I had gotten a bit behind on backups, so I powered on an OWC Thunderbay 4 with 4 backup volumes, and initiated some cloning operations using Carbon Copy Cloner.

As shown below, on a 4-CPU-core Mac, nearly all the CPU cores are utilized (400%). On the 8-core Mac Pro this is no issue at all; 4 CPU cores remain available for other work. On a 6-core machine it will also be quite reasonable.

But on a 4-core machine (iMac, MacBook Pro, 4-core Mac Pro), nearly all the CPU power is being used; any kind of interactive use for other purposes is not going to go fast or smoothly.

OWC Weekend Specials

The Thunderbay 4 is a favorite at MPG (Lloyd bought 5 of them).

See also RAID-5 Can be Partitioned to Suit, and there is no requirement to use RAID-5 of course; it is software and completely flexible).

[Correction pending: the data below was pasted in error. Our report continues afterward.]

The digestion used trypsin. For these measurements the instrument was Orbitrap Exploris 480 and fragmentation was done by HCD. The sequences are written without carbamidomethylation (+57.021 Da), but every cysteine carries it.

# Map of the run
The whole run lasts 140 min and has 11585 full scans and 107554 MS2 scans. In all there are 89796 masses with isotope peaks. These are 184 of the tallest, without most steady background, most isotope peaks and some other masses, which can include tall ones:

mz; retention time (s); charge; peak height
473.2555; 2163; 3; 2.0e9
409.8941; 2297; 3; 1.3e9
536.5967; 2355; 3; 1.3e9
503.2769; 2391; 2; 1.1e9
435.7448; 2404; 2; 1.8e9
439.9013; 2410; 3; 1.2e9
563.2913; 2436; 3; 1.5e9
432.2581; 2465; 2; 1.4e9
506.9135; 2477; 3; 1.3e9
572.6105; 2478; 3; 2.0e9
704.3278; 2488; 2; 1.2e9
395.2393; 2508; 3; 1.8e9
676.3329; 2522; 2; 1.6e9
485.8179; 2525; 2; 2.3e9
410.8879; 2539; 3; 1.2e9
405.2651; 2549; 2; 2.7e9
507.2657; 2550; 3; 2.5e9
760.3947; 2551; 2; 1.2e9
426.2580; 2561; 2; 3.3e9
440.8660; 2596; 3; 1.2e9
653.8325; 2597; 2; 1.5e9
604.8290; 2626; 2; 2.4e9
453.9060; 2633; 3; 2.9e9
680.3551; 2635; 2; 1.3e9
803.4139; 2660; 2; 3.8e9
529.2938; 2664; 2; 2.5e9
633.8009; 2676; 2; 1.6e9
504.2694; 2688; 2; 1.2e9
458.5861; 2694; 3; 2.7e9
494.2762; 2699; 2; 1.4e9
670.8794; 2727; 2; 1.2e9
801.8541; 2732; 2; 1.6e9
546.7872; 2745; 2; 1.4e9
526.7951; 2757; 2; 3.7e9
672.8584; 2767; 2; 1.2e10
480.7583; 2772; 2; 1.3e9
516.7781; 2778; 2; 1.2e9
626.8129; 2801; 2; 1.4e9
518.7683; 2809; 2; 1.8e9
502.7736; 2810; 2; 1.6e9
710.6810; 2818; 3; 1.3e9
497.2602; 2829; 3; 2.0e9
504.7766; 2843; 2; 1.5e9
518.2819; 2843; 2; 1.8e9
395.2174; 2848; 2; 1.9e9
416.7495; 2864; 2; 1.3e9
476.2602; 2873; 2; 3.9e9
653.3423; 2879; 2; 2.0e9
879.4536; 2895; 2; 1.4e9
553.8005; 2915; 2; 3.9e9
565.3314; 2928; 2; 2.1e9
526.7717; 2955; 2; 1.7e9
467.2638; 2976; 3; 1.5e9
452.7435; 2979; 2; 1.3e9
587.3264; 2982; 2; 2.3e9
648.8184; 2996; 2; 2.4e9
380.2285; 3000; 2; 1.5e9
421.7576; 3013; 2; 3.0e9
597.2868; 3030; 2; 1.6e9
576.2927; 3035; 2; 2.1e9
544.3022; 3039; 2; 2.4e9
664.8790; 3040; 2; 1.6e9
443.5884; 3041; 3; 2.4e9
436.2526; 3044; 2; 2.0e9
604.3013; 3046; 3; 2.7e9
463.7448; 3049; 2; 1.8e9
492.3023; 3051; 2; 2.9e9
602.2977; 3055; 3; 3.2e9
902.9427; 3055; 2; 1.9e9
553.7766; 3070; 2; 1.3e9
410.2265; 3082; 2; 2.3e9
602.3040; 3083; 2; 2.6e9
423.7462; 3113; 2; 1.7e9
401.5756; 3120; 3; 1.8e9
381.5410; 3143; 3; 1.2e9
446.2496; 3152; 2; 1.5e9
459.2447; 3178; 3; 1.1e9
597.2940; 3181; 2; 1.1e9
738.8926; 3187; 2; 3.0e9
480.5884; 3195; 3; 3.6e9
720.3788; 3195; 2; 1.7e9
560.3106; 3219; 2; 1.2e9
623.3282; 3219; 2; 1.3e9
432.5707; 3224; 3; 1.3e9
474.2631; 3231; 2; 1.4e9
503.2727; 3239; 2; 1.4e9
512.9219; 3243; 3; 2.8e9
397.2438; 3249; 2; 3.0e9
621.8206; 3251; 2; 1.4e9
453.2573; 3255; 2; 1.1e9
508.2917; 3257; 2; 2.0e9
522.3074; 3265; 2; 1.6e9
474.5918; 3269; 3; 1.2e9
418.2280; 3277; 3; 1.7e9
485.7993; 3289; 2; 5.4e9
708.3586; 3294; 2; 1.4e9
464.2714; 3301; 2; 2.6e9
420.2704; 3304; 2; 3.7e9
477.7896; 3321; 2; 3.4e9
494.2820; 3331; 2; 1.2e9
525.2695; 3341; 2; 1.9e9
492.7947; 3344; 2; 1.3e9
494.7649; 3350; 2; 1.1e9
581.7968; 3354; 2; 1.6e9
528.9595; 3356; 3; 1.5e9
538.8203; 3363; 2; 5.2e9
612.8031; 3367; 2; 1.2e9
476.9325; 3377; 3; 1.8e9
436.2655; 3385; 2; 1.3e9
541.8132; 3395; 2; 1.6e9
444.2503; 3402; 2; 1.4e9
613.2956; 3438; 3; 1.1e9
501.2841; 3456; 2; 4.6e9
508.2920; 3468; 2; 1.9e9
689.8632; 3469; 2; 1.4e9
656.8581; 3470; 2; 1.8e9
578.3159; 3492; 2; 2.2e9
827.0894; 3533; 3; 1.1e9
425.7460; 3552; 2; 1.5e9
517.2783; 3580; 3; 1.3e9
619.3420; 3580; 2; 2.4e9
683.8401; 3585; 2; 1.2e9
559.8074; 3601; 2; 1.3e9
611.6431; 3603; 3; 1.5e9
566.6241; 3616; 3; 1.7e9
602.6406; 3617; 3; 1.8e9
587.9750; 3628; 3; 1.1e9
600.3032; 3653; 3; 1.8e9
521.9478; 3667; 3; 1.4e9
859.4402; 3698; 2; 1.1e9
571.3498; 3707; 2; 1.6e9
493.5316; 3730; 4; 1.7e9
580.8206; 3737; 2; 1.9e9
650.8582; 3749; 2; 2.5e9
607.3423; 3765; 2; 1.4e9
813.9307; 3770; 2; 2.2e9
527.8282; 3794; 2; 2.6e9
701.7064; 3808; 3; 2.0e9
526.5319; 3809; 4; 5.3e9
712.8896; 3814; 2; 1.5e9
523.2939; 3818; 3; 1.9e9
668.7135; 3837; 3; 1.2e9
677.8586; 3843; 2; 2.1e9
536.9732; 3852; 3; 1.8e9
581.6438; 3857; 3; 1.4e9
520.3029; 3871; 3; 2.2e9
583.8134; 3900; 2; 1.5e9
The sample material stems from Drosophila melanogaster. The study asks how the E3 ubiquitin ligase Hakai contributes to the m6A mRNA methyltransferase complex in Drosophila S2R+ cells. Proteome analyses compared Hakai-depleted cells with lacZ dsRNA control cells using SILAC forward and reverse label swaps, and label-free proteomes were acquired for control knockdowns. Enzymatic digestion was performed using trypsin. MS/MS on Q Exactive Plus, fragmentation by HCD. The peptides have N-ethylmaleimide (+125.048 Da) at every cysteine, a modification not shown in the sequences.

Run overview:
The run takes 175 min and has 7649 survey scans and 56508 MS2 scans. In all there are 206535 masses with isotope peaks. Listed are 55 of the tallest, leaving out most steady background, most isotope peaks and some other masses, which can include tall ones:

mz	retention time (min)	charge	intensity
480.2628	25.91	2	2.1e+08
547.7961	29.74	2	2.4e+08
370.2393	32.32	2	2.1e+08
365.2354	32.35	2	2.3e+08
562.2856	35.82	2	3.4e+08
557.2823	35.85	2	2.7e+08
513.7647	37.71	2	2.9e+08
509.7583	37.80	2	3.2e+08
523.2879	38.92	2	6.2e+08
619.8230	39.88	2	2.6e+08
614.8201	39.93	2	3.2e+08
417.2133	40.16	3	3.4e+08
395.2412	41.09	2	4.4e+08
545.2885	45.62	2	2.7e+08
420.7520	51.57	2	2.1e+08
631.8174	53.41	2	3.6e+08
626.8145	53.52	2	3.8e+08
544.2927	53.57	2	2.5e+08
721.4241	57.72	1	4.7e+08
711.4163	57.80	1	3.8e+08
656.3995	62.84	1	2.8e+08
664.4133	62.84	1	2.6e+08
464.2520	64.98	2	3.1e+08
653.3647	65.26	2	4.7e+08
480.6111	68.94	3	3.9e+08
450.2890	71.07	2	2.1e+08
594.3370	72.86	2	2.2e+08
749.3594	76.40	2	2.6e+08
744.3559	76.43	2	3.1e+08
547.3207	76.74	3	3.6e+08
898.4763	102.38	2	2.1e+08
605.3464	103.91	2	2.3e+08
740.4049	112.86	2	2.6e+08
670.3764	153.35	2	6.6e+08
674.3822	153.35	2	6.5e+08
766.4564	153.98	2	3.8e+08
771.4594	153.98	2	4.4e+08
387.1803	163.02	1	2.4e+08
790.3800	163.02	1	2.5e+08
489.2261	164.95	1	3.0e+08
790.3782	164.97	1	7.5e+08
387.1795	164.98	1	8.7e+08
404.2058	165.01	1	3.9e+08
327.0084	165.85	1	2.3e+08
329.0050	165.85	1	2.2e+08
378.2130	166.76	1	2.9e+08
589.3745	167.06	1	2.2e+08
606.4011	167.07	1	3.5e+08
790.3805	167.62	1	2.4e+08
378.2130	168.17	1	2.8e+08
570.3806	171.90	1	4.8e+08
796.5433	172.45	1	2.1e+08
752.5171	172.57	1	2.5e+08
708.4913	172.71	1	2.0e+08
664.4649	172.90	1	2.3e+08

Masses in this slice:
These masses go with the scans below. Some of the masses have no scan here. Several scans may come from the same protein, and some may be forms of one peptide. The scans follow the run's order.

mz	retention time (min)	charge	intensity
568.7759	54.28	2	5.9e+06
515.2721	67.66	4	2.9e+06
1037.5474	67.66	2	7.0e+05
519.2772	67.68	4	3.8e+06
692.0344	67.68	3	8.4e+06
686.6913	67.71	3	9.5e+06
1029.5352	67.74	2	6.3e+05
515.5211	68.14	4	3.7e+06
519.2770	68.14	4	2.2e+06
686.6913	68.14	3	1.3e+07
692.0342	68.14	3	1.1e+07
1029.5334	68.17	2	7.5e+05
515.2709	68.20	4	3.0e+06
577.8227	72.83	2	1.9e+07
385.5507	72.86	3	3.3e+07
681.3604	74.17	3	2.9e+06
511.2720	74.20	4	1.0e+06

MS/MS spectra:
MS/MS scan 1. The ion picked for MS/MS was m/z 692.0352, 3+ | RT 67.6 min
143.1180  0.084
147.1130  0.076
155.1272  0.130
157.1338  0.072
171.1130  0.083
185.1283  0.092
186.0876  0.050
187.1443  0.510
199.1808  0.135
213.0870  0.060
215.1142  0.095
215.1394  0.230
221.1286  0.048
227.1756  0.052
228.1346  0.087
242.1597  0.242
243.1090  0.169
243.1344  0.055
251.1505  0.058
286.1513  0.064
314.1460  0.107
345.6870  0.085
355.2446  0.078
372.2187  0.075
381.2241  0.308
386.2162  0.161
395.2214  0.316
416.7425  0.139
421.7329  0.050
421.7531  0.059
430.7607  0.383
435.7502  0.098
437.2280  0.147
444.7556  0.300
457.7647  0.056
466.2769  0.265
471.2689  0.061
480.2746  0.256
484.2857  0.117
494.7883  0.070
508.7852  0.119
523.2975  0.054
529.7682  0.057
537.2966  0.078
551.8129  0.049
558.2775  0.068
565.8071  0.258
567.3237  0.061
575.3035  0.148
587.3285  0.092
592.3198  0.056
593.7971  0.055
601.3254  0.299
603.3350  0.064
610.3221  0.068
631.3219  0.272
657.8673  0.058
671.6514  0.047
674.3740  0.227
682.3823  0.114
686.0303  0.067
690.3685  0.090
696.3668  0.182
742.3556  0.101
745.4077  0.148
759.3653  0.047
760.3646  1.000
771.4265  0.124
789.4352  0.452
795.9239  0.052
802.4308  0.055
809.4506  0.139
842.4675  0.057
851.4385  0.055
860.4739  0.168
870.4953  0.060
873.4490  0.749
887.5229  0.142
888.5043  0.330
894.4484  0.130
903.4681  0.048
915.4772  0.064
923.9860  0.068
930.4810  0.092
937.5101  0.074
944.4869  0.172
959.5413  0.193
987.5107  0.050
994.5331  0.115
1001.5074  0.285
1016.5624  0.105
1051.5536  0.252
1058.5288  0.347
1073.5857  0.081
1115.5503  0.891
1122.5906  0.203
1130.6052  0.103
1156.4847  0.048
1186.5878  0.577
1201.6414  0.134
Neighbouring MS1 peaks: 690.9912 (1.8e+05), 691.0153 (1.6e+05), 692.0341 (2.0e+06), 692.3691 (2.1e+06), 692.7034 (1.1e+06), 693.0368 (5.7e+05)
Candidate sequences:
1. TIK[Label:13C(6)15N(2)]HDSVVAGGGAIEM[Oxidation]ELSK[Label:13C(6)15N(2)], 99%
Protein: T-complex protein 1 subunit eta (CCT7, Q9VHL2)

The Toshiba 5TB hard drive is perfect for the Thunderbay 4, and very fast. So get 4 of them, and one cold spare (five drives total).

The Intel 600GB SSD has not been tested here at MPG, but $195 for 600GB is an appealing deal.

View all OWC Weekend Specials

Adware = Malware (Lenovo and https)

This stuff is hardly to be believed. According to the EFF:

Lenovo Is Breaking HTTPS Security on its Recent Laptops

News broke last night that Lenovo has been shipping laptops with a horrifically dangerous piece of software called Superfish, which tampers with Windows' cryptographic security to perform man-in-the-middle attacks against the user's browsing. This is done in order to inject advertising into secure HTTPS pages, a feature most users don't want implemented in the most insecure possible way.